Top 10 Blogs of 2013: 3. Cashew Nut Industry

by Developed Africa 30. December 2013 09:00

As 2013 draws to a close, Developed Africa looks back over our 10 most popular posts of the year.

The Guardian recently published several articles detailing the issues behind the cashew industry, including details of the awful conditions the cashew shellers work in, and the terrible payment they get in return. But their suffering becomes particularly poignant when you learn of the money that is made by superstores on the profit of these cashew nuts sold at extortionate prices in comparison to the amount paid to workers. 

It's time the EU took action and set up a regulator with the power to stop abuses by retailers that result in extremely low pay and appalling working conditions."

 Head of policy from Traidcraft, Liz May has argued that a regulating power needs to be set up by the EU to stop the poor working conditions as well as the awful pay of cashew nut workers. In order for it actually have an affect on these practices, it needs to be a regulator, simply advising will not be good enough to actually make any changes. The group would need powers to investigate working practices and scales of pay in order to have an effective impact.

It is not only working conditions that need addressing, there is a notable issue with who farmers sell to. More needs to be done to alert farmers to the benefits of selling to collection centres (if there are any in their region) rather than to middlemen who give them a lower price and subsequently sell to the collection centres. More co-operation needs to occur, and farmers need to be properly informed of their options- they could be earning so much more for the same yields of cashews.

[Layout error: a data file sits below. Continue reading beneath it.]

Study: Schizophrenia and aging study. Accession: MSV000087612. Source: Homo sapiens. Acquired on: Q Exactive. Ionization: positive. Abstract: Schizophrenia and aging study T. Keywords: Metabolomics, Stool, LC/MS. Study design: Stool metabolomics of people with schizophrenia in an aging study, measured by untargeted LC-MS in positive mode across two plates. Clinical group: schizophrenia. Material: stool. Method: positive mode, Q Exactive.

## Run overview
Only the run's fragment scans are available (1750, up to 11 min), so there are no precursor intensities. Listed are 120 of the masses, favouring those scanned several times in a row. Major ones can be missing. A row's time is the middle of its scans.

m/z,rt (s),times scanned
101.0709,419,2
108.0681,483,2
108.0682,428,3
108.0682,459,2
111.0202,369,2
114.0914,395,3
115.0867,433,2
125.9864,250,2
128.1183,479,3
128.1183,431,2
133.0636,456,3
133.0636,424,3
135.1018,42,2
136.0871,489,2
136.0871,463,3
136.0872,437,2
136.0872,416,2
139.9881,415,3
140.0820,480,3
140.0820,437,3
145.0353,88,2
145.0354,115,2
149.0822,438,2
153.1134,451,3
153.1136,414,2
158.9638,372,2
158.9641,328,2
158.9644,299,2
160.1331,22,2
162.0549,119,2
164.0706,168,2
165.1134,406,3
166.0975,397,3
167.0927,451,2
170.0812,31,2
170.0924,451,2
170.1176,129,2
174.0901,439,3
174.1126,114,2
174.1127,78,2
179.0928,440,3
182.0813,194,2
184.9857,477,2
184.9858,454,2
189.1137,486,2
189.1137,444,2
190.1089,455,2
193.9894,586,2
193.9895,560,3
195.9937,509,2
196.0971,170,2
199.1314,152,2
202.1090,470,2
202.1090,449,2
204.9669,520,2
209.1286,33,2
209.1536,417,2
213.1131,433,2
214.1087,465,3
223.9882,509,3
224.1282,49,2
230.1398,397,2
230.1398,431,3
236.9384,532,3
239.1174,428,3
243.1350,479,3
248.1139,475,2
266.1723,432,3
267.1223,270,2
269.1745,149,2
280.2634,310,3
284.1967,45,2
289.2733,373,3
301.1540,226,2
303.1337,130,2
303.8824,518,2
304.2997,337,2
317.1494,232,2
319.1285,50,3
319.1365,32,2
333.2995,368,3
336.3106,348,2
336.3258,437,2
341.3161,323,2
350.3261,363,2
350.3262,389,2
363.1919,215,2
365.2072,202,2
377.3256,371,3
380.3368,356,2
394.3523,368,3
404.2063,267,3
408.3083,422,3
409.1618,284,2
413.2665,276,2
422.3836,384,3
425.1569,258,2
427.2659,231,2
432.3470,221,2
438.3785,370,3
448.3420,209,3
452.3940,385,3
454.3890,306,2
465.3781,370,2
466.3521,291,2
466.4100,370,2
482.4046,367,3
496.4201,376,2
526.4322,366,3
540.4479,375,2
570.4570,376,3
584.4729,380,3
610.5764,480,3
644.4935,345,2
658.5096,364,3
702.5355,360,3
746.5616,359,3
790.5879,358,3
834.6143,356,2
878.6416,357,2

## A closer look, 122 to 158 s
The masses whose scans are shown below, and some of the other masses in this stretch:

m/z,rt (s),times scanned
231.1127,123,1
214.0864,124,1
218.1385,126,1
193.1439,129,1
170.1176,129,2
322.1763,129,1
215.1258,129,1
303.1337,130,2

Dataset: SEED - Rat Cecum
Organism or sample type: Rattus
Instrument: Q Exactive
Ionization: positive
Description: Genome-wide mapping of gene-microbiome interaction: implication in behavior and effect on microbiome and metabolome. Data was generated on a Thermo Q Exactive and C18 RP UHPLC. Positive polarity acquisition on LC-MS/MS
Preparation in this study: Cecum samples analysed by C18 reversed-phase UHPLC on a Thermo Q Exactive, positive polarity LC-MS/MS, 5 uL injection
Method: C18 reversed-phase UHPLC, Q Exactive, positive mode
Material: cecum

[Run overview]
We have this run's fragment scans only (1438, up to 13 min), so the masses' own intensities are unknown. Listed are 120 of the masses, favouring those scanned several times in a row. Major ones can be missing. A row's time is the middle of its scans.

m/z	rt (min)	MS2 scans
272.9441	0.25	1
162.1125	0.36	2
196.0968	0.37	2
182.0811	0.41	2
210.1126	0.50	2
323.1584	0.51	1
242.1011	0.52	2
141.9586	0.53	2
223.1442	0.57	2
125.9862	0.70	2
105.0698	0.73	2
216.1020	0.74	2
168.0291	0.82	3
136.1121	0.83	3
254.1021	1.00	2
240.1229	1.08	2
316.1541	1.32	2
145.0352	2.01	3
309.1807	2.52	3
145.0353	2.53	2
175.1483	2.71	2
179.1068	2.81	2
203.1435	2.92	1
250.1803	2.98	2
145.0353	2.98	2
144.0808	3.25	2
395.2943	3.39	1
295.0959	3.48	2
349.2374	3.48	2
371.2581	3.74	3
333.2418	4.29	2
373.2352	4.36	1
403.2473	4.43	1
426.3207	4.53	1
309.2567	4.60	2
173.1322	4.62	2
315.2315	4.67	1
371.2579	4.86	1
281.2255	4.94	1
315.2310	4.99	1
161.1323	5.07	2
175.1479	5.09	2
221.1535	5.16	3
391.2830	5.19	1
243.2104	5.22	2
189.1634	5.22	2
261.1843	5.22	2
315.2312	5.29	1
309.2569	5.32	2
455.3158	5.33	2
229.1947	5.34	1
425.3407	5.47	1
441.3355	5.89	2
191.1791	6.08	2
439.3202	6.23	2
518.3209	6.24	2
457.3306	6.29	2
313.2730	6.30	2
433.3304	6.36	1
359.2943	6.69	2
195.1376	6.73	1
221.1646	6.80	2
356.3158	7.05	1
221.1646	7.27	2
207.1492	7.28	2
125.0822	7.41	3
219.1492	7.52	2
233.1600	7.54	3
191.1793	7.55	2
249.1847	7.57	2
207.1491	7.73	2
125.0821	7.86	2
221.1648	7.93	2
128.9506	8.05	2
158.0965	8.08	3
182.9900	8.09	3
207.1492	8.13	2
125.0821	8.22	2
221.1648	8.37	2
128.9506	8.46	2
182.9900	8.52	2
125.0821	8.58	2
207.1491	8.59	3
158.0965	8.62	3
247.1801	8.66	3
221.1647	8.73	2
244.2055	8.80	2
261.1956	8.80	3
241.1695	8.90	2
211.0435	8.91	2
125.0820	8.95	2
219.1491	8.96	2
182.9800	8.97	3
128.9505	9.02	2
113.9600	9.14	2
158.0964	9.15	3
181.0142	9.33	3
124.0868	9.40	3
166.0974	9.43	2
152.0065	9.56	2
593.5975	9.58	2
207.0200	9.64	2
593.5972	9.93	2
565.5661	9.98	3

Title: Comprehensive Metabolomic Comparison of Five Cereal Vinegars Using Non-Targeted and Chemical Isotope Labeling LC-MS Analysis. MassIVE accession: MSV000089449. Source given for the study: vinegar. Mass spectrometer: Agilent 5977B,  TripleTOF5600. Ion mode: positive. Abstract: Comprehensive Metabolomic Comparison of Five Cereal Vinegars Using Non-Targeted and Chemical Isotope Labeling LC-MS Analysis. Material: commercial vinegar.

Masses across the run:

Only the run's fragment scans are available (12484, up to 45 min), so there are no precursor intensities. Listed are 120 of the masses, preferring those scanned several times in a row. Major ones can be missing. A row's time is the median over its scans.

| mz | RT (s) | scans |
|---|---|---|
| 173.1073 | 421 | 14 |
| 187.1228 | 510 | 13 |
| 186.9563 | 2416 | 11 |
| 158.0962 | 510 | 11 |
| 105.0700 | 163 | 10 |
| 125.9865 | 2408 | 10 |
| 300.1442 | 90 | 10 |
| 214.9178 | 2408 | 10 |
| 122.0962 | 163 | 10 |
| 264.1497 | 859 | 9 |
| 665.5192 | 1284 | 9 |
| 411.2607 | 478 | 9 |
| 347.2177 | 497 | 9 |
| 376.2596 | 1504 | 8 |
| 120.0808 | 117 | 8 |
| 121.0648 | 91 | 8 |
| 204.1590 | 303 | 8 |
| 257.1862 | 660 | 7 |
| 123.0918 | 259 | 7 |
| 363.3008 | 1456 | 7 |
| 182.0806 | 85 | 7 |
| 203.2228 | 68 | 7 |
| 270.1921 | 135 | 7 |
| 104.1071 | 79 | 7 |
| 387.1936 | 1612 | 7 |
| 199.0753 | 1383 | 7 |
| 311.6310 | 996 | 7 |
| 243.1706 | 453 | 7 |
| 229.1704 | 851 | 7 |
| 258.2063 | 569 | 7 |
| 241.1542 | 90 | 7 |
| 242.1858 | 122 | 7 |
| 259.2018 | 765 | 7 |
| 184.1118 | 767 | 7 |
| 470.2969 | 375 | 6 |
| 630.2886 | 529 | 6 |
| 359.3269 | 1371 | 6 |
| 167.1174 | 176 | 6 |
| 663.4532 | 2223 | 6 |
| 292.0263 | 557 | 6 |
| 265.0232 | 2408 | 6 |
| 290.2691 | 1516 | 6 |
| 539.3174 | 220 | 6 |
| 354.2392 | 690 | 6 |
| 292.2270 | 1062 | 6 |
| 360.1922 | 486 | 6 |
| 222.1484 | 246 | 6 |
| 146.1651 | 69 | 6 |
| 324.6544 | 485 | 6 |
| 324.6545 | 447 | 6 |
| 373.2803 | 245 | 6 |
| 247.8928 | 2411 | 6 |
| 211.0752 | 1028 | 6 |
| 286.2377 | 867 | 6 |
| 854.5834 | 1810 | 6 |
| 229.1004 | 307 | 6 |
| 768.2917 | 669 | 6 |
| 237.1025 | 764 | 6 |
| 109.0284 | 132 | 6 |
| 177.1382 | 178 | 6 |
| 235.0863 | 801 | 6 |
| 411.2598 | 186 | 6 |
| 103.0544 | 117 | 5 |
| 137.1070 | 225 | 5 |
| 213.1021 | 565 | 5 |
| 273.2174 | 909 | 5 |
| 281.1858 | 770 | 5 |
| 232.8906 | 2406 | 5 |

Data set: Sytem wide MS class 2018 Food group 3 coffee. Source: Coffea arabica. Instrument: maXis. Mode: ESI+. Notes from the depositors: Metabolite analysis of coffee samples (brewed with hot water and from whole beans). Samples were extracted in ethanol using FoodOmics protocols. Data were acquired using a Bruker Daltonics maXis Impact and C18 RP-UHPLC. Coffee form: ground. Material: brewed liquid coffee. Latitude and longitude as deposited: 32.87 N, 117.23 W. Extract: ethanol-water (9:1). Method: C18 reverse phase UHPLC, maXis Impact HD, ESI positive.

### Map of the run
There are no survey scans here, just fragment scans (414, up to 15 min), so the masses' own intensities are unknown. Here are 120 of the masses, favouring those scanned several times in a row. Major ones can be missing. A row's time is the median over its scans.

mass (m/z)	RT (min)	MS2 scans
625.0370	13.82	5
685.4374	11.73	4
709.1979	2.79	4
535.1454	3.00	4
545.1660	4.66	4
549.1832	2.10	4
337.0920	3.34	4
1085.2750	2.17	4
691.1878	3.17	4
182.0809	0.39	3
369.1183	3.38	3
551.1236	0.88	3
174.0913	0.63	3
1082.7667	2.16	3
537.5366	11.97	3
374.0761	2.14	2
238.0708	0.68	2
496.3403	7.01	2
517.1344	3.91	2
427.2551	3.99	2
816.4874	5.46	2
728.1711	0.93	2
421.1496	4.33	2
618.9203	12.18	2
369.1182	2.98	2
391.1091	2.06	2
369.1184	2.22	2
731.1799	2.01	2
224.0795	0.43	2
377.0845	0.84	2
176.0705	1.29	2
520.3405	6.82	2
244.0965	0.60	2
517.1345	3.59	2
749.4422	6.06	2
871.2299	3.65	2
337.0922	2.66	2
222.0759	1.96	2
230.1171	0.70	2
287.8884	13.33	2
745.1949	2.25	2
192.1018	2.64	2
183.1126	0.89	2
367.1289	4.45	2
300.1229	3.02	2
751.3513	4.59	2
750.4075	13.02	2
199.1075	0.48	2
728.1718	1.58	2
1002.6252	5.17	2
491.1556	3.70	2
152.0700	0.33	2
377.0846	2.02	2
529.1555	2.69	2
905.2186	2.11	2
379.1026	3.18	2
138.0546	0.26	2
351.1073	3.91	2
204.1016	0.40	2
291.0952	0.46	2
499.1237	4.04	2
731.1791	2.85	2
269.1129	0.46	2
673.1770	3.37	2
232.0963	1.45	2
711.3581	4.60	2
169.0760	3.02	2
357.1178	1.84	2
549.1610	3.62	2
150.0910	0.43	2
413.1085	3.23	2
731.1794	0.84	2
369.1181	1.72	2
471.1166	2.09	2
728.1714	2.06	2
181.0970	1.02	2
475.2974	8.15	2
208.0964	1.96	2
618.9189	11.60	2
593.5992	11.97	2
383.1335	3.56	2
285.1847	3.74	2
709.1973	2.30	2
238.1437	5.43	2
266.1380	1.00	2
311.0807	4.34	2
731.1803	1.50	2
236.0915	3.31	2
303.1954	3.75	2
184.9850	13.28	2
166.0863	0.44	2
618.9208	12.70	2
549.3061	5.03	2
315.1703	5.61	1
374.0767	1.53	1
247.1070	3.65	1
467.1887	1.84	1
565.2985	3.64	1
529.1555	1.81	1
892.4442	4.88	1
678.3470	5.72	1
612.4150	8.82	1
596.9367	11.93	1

Perhaps, as Tanzania Investment Centre calls for more investment into Tanzania's cashew nut industry, the best way for better conditions and pay to avail is if there is enough investment into the sector to allow more collection centres, processing plants, etc. to be set up in the areas where there are cashew nut farmers, so that they have a better option than selling to the middlemen who send it off to be processed, often in other countries. If the whole process could be conducted in each separate area where cashew nuts are harvested, then the livelihood of the cashew farmers would be both protected and elevated.

But it isn't just this industry in which workers are underpaid and supermarkets make extreme profits from their exploitation. The warped supply chain is similar to that of coffee (see our previous article on the coffee industry), as well as sugar (see another of our articles). This is happening across the board in these industries, and is a difficult situation to tackle- but one that should be addressed. Should supermarkets be able to make such a large profit whilst those farmers and processors are paid barely enough to live on? Co-operations, better informed farmers, and a regulation body would benefit these industries greatly. 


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